North Dakota Eclectics

North Dakota lies within two large land regions. The northeastern half of the state is part of the Central Lowlands, stretching east to the Appalachian Mountains and south to the Coastal Plain on the Gulf of Mexico, while the southwestern part of the state begins the Great Plains, which stretches west to the Rocky Mountains. While North Dakota never extended to the Gulf of Mexico, the Gulf came up to North Dakota, not once but several times. A large arm of the Gulf of Mexico extended up into Canada, covering much of the interior lowlands of the United States with ocean water. Even now, nearly all of the state is less than a half mile above sea level.

The surface of the land in North Dakota resembles three broad steps of prairie, rising like a flight of stairs going up three steps, each about one hundred miles wide, the lowest step being the Red River Valley, on the eastern end of the state.

The Central Lowlands part of North Dakota consists of two regions, which are the Red River Valley and the Drift Prairie. The Red River Valley is a flat strip of land about thirty to forty miles wide, and the Valley itself is the lake bottom of glacial Lake Agassiz, which is very fertile soil. The Red River Valley is separated from the Drift Prairie by the Pembina Escarpment, with a sharp rise in elevation, particularly at the northern end, where the Pembina Hills rise from three hundred to five hundred feet. The Drift Prairie is of the Pembina Escarpment, and is characterized by its gently rolling prairie, marked with potholes, lakes and sloughs. The Drift Prairie is about two hundred miles wide at the Canadian border and seventy miles wide at the South Dakota border. The Turtle Mountains, on the Canadian border, and the Prairie Coteau, on the Dakota border, rise to elevations of seven hundred feet above the Drift Prairie, while elevations along the Drift Prairie range from 1,400 to 1,700 feet above sea level.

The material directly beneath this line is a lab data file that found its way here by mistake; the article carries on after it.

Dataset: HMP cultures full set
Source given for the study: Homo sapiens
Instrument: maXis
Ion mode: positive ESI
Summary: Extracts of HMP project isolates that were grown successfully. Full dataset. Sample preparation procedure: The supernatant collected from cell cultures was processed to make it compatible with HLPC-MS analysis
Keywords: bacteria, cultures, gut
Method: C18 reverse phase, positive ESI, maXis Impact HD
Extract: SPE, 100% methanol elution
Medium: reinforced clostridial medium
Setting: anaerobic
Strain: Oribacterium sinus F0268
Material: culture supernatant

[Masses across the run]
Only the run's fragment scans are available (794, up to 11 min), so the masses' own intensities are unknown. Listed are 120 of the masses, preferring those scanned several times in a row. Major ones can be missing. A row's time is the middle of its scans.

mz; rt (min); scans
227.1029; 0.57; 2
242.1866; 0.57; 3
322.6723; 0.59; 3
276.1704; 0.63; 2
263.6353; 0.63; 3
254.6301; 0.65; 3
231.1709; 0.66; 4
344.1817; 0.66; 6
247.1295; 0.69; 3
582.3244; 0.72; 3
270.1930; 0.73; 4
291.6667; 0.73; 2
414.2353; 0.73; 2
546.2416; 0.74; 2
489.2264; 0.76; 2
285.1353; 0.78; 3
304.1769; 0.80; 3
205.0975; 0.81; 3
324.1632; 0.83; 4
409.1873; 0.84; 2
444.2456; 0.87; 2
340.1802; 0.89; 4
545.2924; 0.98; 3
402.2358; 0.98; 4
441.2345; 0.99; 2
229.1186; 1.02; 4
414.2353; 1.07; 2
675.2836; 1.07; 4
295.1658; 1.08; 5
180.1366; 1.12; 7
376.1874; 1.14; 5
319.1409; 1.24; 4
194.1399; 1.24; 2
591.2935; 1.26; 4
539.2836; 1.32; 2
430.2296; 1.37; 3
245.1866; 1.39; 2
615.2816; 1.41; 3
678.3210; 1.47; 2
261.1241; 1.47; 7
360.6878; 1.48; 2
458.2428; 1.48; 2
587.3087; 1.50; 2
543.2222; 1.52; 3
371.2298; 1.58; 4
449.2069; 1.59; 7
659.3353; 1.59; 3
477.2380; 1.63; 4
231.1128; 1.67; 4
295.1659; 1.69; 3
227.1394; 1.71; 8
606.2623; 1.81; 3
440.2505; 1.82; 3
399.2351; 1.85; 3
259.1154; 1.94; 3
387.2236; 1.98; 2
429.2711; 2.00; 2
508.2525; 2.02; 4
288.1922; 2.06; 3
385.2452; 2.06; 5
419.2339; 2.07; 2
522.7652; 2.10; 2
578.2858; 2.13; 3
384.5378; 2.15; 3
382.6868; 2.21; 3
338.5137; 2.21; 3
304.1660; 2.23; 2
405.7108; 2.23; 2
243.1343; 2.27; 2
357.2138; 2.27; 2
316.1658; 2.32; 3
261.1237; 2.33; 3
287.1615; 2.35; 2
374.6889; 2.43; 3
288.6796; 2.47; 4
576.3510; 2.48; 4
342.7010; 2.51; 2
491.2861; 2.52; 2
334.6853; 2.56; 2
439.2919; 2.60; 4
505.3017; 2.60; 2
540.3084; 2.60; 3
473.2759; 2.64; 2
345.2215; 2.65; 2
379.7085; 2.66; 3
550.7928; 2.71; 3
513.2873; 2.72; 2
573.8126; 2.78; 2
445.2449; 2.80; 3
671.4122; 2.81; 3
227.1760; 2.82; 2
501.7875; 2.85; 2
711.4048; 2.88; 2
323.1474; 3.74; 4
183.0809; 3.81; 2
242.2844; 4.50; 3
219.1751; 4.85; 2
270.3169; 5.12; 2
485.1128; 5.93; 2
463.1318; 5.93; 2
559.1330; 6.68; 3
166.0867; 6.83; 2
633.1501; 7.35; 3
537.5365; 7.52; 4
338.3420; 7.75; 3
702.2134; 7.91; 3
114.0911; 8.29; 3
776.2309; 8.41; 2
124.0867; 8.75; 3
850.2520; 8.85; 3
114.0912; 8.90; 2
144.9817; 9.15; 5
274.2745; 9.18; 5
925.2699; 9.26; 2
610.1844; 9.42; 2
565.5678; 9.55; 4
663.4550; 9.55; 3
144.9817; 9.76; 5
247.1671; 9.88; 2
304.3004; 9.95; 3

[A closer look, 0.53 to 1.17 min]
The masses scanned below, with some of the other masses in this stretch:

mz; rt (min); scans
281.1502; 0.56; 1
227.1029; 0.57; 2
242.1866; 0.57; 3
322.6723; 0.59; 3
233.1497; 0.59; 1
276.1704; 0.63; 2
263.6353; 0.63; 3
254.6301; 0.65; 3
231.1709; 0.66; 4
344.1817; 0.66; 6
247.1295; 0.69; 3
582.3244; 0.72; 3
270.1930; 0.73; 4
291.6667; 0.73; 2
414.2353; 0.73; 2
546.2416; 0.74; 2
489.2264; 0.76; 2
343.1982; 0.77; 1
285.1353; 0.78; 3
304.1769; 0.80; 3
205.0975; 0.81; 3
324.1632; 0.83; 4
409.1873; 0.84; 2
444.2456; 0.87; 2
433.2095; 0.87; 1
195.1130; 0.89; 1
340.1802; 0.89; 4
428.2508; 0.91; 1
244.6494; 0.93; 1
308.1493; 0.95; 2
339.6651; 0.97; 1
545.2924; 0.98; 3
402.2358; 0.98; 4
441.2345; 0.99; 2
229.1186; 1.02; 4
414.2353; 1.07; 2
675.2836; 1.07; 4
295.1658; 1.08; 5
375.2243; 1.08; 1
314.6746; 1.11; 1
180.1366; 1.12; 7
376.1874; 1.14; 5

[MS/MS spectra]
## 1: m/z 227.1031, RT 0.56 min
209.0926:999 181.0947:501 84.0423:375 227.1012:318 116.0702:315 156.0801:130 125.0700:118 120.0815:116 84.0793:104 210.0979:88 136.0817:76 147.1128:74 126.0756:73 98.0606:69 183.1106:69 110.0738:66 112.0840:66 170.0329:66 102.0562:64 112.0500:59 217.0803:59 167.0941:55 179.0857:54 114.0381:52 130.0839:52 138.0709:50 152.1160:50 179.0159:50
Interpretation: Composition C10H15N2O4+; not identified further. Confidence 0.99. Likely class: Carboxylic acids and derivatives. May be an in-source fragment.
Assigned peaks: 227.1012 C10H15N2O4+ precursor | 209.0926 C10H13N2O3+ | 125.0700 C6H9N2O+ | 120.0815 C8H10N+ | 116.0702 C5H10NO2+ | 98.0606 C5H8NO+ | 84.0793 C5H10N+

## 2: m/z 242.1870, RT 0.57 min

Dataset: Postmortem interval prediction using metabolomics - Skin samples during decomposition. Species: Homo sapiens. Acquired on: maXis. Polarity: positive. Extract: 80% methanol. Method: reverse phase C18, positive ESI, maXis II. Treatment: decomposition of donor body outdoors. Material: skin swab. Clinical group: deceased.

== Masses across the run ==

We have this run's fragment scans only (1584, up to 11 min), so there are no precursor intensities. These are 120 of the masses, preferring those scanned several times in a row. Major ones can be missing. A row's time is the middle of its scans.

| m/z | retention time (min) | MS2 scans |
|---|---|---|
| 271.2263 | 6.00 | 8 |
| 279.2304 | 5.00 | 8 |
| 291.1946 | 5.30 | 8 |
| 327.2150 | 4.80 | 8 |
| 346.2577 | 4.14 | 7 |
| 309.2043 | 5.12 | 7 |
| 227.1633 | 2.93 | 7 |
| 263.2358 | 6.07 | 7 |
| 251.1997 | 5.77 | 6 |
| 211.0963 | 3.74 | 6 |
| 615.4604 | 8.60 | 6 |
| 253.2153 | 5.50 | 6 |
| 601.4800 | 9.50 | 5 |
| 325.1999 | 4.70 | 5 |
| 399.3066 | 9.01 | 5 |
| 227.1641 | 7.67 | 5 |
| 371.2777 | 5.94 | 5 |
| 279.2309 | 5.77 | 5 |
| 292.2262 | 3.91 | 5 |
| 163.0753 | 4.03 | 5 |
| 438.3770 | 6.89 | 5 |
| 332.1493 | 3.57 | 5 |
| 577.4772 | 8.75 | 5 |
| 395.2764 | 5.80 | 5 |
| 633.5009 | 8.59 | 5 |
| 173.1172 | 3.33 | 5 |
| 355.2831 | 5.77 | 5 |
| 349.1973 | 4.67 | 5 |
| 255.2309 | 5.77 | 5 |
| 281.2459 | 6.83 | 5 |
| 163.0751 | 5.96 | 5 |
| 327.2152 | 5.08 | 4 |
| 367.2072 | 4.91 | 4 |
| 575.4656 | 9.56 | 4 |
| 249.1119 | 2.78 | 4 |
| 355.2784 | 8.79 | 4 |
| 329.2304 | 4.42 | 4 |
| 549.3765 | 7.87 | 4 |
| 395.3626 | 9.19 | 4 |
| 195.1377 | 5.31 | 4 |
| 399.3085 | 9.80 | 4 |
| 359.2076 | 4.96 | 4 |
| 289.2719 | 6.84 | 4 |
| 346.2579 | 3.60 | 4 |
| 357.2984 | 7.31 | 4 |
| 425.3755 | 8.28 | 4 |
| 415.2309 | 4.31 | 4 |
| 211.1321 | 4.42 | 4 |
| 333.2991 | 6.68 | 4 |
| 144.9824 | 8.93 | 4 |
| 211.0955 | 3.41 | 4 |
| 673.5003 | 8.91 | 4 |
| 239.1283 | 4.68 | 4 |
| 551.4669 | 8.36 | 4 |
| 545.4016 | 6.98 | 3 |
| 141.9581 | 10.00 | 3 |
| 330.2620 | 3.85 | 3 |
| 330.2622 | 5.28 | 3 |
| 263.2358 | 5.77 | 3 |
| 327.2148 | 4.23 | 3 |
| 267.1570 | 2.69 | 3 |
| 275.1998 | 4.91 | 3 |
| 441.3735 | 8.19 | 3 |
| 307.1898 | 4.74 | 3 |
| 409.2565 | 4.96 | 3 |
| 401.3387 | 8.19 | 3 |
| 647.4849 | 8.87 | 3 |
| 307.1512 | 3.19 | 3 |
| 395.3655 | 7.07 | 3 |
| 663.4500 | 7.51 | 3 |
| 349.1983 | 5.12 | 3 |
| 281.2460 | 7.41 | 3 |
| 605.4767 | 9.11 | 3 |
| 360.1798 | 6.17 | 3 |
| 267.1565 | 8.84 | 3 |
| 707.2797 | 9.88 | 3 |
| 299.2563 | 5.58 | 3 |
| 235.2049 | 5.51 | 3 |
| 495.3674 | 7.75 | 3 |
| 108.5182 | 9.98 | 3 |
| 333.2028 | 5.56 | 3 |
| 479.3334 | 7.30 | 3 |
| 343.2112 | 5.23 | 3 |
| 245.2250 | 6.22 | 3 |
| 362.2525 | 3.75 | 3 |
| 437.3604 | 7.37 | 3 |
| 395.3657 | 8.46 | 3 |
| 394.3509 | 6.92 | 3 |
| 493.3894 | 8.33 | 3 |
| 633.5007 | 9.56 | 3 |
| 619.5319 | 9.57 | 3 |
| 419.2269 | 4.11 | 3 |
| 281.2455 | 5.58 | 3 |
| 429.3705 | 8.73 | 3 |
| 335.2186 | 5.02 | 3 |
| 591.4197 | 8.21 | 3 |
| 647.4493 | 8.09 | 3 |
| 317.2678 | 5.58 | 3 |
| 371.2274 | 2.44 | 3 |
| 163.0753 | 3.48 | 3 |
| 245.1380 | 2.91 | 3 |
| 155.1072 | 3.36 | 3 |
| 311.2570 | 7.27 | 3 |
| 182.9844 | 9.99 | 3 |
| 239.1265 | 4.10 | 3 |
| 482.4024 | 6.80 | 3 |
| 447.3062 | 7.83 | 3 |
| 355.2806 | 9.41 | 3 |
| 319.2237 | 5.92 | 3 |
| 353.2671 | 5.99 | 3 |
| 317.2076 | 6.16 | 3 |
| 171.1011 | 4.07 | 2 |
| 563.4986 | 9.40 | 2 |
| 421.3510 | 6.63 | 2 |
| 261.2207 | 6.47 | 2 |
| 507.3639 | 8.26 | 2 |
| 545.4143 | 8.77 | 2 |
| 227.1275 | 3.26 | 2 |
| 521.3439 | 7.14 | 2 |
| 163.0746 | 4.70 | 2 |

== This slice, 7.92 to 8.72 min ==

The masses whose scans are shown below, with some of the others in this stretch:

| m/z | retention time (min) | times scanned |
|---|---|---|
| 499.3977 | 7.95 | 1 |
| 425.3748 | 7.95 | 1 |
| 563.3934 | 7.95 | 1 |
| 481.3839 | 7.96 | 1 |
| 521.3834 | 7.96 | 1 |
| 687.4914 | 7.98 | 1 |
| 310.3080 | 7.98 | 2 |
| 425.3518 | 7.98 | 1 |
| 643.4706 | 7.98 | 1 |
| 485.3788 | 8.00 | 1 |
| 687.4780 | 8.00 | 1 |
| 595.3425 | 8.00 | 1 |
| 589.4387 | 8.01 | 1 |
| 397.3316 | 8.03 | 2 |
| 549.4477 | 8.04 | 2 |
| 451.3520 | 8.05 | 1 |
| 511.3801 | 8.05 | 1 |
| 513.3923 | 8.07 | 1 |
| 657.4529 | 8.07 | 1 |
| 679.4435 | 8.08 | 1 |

The Missouri Escarpment, in North Dakota, divides the Central Lowlands from the Great Plains, with the western boundary of the Drift Prairie marked by a rise in elevation of up to seven hundred feet.

West of the Missouri Escarpment is the Missouri Coteau, which is also known as the "Hills of the Missouri." The Missouri Coteau is a strip of hilly country, thirty to fifty miles wide. Several lakes and sloughs were created by sediment left by glaciers. The Missouri Coteau slopes into the Missouri Plateau, through which the Missouri River flows. The Missouri Plateau covers most of the southwestern half of North Dakota, with all but the southwestern third of the Plateau covered with a thin layer of glacial deposits, leaving the land hilly with several buttes. The elevation of the Plateau runs from two thousand to three thousand feet above sea level. White Butte, the highest point in North Dakota, is 3,506 feet above sea level.

Running along the Little Missouri River, the Badlands is a part of the state that was not covered by glaciers. Erosion has created several ravines and broken bottomlands, while running water and wind exposed colorful rock strata.

Of Interest